The most simple form to tie a SLA to a Provider vDC is based on types of disk in the Vblock. This should be relatively easy because everyone can understand the differences in performance between EFD/SSD, Fiber-Channel/SAS, and SATA drives. Assigning an appropriate SLA is simple because we know gold would be aligned with EFD/SSD, silver with FC/SAS, and bronze with SATA based on performance characteristics. The con about this method is the inability to appropriately estimate the amount of each type you are going to need and the wasted costs. If you fail to figure out your tenants needs, then you will end up over or under purchasing for a particular tier. Perhaps you wasted a ton of money on Gold EDF/SSD drives and you don't have single tenant that wants to pay for that sort of premium. The wasted costs are risky.
A second form is still in relation to disks, but instead builds upon multiple tiers by using multiple types of RAID groups in the Vblock. This is going to be tough to standardize because there are lots of different types of RAID offerings, and you could once again back yourself into a corner of wasting money on unused disk. Different Applications may warrant the need for RAID5 vs RAID6 vs RAID1+0 for performance characteristics. Now you have to decide where to spend your money on types of disks. An example would be setting a Gold Tier to SAS/FC Raid 1+0, Silver as SAS/FC in RAID5, BronzePlus to SATA in RAID5, and Bronze with SATA in RAID6. As you may be able to tell, not only do my types of media warrant performance characteristIcs, but they also offer better levels of drive redundancy. I opted not to include a EFD/SSD tier because a key thing to remember is keeping everything simple. I could just as easily add in EFD/SSDs and more RAID offerings on all tiers of media to make a multitude of offerings. The goal in the end is to keep costs in mind and find that sweet spot for ROIC. Going with RAID types as a differentiating factor might not be the most efficient because the applications hosted within vCloud Director (at this point in time) are probably not critical enough to deem all this thought process. Sticking with 1 standard RAID type and moving forward may be a better position to make sure you aren't over or under allocating resources.
The third form still uses types of media as an approach, but it focuses on EMC technology. There are two types of technologies that can be packaged with a Vblock, the first is FastCache, and the other is FAST. FastCache is a mandatory component on all Vblock 300 models and is sold with a bare minimum of 100GB as EFD. FastCache, in it's simplest form, is an extension of Read/Write through Cache used by the array to move *hot* blocks of data that have been accessed atleast 3 times to the EFD drives. FastCache is an array wide technology and it can't be turned off for specific datastores. FastCache throws a wrench in figuring out your chargeback model because if you go with a disk based SLA approach, tenants in a bronze offering could be getting EFD type responses even though they only paid for SATA, at the same time, tenants in Silver or Gold may only be getting what they paid for depending upon the workload across the array and the hot blocks that got lucky enough to move up. A way to circumvent this cost is to break up the cost of FastCache among all tiers and have a standard fixed cost as an added bonus, but the tenants may or may not be able to leverage it. FastCache is still very much recommended to help performance of the array in general. The second technology is Fully Automated Storage Tiering (FAST). FAST can determine your Provider vDC strategy based on types of disks because you can offer this technology based on single datastores. FAST allows tiers of disks configured in the same RAID type to be aggregated into a single LUN/Datastore and an algorithm will determine where a block will be stored. I can put SSD, FC, and SATA all into a single datastore, and hot blocks will be moved to a higher tier of disk, while other unused blocks can be moved to a lower tier. If those lower tier blocks start seeing action, then they can potentially move up a tier or 2 based on how often the algorithm runs. FAST allows cloud admins to offer up multiple kinds of disk based SLA offerings. An example, Gold would equal 30% EFD & 70% FC, giving Gold tenants the ability more room to "burst" into EFD while not paying a premium for EFD drives in the short term. A Silver SLA could be tied to 5% EFD, 70% FC, and 25% SATA which gives tenants an offering that allow little burstability but will warrant good performance when needed. A BronzePlus offering could be 25% FC and 75% SATA, allowing tenants to burst into FC type performance while still keeping costs minimal. And round it all out with a simple Bronze offering made of 100% SATA and no FAST to offer a predictable performance tier. This strategy gives the cloud provider greater options for the level of service they can offer to their tenants while also saving money on expensive EFD drives. The only downside to a FAST offering is that you can't guarantee tenants a predictable IO pattern or performance guarantee. vCloud Director will see datastores equally in a provider vDC and if multiple tenants use the same FAST datastore, they will be competing for those higher grade tiers based on their workload.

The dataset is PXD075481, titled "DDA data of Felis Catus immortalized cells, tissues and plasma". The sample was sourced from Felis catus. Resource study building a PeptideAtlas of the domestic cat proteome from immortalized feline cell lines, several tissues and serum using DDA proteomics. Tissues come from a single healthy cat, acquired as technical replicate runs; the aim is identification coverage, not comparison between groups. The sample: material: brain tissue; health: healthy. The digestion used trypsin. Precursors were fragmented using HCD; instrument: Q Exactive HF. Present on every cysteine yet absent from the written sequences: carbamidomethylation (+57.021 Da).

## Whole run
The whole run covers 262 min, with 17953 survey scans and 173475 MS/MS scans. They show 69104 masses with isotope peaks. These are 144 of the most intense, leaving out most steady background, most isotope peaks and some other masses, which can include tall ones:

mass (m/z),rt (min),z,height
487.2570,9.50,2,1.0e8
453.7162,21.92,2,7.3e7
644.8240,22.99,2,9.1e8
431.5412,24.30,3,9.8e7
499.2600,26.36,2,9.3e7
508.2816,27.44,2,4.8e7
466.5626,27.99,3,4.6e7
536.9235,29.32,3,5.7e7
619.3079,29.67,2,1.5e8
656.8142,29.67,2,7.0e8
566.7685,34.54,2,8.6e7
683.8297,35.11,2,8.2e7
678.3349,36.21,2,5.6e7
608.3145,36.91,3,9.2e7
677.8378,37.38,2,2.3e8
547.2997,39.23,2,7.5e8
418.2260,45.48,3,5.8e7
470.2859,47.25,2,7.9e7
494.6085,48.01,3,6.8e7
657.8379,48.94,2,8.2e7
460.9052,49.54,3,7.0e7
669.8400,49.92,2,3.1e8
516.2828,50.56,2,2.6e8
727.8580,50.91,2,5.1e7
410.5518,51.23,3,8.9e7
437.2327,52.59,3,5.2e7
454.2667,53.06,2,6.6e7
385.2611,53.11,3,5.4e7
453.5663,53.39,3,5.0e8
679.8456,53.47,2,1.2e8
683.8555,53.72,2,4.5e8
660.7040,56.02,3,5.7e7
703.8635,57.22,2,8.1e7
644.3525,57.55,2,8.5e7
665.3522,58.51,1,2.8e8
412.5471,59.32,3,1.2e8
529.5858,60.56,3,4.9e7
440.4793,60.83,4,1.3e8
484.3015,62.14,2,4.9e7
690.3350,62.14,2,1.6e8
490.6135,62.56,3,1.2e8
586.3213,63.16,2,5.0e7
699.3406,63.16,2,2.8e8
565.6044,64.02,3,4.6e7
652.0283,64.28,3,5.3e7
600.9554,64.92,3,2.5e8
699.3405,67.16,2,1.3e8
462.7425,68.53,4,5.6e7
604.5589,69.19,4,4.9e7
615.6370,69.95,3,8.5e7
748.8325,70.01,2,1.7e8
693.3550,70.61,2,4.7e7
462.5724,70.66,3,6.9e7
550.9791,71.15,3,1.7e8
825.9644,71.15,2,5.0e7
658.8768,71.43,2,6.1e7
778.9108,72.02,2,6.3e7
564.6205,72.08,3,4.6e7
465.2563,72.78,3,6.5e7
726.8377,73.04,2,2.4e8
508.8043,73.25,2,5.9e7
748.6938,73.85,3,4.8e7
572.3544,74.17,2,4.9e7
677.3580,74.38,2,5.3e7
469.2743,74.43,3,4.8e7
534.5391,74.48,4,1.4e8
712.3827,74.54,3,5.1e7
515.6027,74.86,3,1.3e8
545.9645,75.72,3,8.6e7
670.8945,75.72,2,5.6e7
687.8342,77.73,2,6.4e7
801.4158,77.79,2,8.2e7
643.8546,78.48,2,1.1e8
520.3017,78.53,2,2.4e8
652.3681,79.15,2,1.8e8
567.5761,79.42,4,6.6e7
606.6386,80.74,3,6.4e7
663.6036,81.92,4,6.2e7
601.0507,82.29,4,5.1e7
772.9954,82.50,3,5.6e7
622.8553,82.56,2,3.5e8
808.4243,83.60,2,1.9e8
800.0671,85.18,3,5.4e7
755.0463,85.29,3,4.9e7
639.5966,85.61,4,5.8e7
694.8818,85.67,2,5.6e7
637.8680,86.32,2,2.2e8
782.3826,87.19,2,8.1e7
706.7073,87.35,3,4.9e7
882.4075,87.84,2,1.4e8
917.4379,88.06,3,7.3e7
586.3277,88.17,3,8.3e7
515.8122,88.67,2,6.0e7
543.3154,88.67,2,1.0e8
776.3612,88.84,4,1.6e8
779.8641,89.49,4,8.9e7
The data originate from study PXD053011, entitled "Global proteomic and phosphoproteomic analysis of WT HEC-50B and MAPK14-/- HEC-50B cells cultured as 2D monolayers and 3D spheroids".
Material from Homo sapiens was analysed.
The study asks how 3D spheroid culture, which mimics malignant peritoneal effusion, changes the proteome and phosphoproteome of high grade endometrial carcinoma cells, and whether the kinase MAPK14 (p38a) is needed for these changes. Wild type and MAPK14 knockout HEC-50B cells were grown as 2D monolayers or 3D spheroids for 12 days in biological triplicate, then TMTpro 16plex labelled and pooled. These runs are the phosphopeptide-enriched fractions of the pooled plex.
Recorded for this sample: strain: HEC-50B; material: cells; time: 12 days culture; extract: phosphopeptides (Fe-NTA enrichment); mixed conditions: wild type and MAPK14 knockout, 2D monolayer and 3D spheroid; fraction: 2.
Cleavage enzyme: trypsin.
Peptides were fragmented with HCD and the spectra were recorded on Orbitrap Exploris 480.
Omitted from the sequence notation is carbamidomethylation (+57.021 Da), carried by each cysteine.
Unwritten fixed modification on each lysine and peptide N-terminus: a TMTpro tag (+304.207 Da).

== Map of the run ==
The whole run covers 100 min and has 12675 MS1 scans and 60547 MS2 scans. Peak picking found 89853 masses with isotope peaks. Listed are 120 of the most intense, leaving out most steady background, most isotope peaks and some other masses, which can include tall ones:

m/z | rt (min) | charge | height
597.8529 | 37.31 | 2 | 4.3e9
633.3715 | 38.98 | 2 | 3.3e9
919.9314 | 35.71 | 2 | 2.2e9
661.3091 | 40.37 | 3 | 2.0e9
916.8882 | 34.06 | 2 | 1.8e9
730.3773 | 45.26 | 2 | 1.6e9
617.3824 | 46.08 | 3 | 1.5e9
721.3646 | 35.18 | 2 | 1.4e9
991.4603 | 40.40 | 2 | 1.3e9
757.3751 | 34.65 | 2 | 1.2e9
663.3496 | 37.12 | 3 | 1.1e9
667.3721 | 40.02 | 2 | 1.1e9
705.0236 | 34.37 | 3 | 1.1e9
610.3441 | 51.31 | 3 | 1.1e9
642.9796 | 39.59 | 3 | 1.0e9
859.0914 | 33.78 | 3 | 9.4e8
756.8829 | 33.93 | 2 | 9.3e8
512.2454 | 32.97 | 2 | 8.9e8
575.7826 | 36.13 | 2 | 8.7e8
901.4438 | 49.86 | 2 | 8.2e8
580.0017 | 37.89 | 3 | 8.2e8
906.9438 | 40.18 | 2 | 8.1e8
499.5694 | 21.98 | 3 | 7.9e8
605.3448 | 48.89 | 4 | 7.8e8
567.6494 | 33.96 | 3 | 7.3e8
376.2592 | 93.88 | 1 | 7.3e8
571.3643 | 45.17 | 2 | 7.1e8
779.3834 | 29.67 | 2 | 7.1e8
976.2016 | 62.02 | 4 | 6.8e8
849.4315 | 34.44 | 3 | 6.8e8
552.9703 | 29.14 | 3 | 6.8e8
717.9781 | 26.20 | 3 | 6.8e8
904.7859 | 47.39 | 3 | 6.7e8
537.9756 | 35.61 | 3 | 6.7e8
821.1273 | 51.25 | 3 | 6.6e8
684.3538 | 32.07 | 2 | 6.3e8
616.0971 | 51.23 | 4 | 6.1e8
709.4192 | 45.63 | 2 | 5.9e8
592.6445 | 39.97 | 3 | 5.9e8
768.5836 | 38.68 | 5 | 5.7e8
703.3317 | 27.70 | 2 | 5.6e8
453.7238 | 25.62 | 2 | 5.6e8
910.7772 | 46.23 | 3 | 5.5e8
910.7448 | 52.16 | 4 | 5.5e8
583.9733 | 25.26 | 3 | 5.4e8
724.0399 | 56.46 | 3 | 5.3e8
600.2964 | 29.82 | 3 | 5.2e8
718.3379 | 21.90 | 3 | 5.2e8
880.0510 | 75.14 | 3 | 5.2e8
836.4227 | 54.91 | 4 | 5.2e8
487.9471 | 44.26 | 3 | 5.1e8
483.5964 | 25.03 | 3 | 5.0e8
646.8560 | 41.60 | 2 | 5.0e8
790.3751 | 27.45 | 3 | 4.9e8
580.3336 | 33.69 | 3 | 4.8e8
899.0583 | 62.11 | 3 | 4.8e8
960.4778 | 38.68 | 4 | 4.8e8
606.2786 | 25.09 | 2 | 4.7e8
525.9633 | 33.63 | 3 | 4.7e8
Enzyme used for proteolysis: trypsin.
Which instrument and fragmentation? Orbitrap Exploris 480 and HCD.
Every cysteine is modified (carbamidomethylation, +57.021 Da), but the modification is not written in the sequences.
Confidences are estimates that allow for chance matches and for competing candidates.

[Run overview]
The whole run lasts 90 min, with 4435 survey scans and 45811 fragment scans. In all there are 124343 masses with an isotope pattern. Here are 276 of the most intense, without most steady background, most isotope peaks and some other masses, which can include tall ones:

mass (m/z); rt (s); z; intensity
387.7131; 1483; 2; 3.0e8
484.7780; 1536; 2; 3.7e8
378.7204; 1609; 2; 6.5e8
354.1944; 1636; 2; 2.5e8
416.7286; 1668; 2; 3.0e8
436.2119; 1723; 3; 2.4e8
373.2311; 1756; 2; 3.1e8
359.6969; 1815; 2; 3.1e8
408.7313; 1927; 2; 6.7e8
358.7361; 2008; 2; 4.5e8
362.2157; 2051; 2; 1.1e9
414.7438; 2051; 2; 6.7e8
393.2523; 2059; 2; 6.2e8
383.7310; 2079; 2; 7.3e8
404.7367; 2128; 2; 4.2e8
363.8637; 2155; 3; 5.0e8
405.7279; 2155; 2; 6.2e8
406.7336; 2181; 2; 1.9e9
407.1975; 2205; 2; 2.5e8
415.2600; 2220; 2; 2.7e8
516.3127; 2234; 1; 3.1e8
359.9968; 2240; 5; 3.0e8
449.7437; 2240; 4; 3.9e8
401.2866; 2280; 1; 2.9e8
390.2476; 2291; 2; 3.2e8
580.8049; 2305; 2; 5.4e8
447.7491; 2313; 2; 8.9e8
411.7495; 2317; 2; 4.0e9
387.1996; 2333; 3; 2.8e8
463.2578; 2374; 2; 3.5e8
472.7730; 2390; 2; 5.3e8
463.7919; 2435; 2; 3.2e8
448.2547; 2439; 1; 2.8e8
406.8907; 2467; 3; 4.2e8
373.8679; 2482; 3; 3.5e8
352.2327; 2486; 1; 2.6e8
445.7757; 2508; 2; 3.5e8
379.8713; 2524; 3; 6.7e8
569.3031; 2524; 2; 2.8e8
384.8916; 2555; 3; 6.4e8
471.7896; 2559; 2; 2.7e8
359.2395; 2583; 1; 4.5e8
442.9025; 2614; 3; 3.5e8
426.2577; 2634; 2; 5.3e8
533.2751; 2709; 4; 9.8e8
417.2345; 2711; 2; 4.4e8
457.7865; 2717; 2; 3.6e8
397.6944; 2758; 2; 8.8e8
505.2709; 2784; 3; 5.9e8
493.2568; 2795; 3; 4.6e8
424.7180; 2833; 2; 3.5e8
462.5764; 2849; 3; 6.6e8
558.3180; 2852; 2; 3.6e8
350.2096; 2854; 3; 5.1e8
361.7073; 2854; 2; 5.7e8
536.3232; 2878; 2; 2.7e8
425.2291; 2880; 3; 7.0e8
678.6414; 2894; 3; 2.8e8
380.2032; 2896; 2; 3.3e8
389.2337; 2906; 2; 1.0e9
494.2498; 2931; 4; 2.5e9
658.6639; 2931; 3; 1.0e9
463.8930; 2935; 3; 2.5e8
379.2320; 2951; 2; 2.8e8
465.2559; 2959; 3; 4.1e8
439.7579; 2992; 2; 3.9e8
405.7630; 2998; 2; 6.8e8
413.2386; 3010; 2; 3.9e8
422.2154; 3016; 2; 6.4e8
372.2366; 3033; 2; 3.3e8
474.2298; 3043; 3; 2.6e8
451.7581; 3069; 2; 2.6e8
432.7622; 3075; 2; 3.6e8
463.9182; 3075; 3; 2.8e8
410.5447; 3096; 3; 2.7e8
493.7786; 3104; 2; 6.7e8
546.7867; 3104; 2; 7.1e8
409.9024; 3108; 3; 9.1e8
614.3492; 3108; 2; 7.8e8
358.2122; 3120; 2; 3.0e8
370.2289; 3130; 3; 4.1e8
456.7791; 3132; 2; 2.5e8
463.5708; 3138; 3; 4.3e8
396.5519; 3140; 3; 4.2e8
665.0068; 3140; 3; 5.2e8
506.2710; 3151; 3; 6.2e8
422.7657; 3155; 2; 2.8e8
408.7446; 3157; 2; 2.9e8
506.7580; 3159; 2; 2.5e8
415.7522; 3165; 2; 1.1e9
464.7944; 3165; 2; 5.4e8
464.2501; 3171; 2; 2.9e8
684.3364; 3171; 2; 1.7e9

Of course, we can stretch this same type of thinking to servers. Perhaps you still had a single SAN, but you were refreshing or expanding your compute cluster. You can utilize old servers to create VMware cluster that perhaps run older Dual or Quad core procs that get assigned a silver or bronze SLA, and give gold to newer Hex core servers that have greater clock speeds and RAM densities. Both clusters still rely on the same backend datastores, but your differentiating factor is going to be the processing power that are given to your VMs.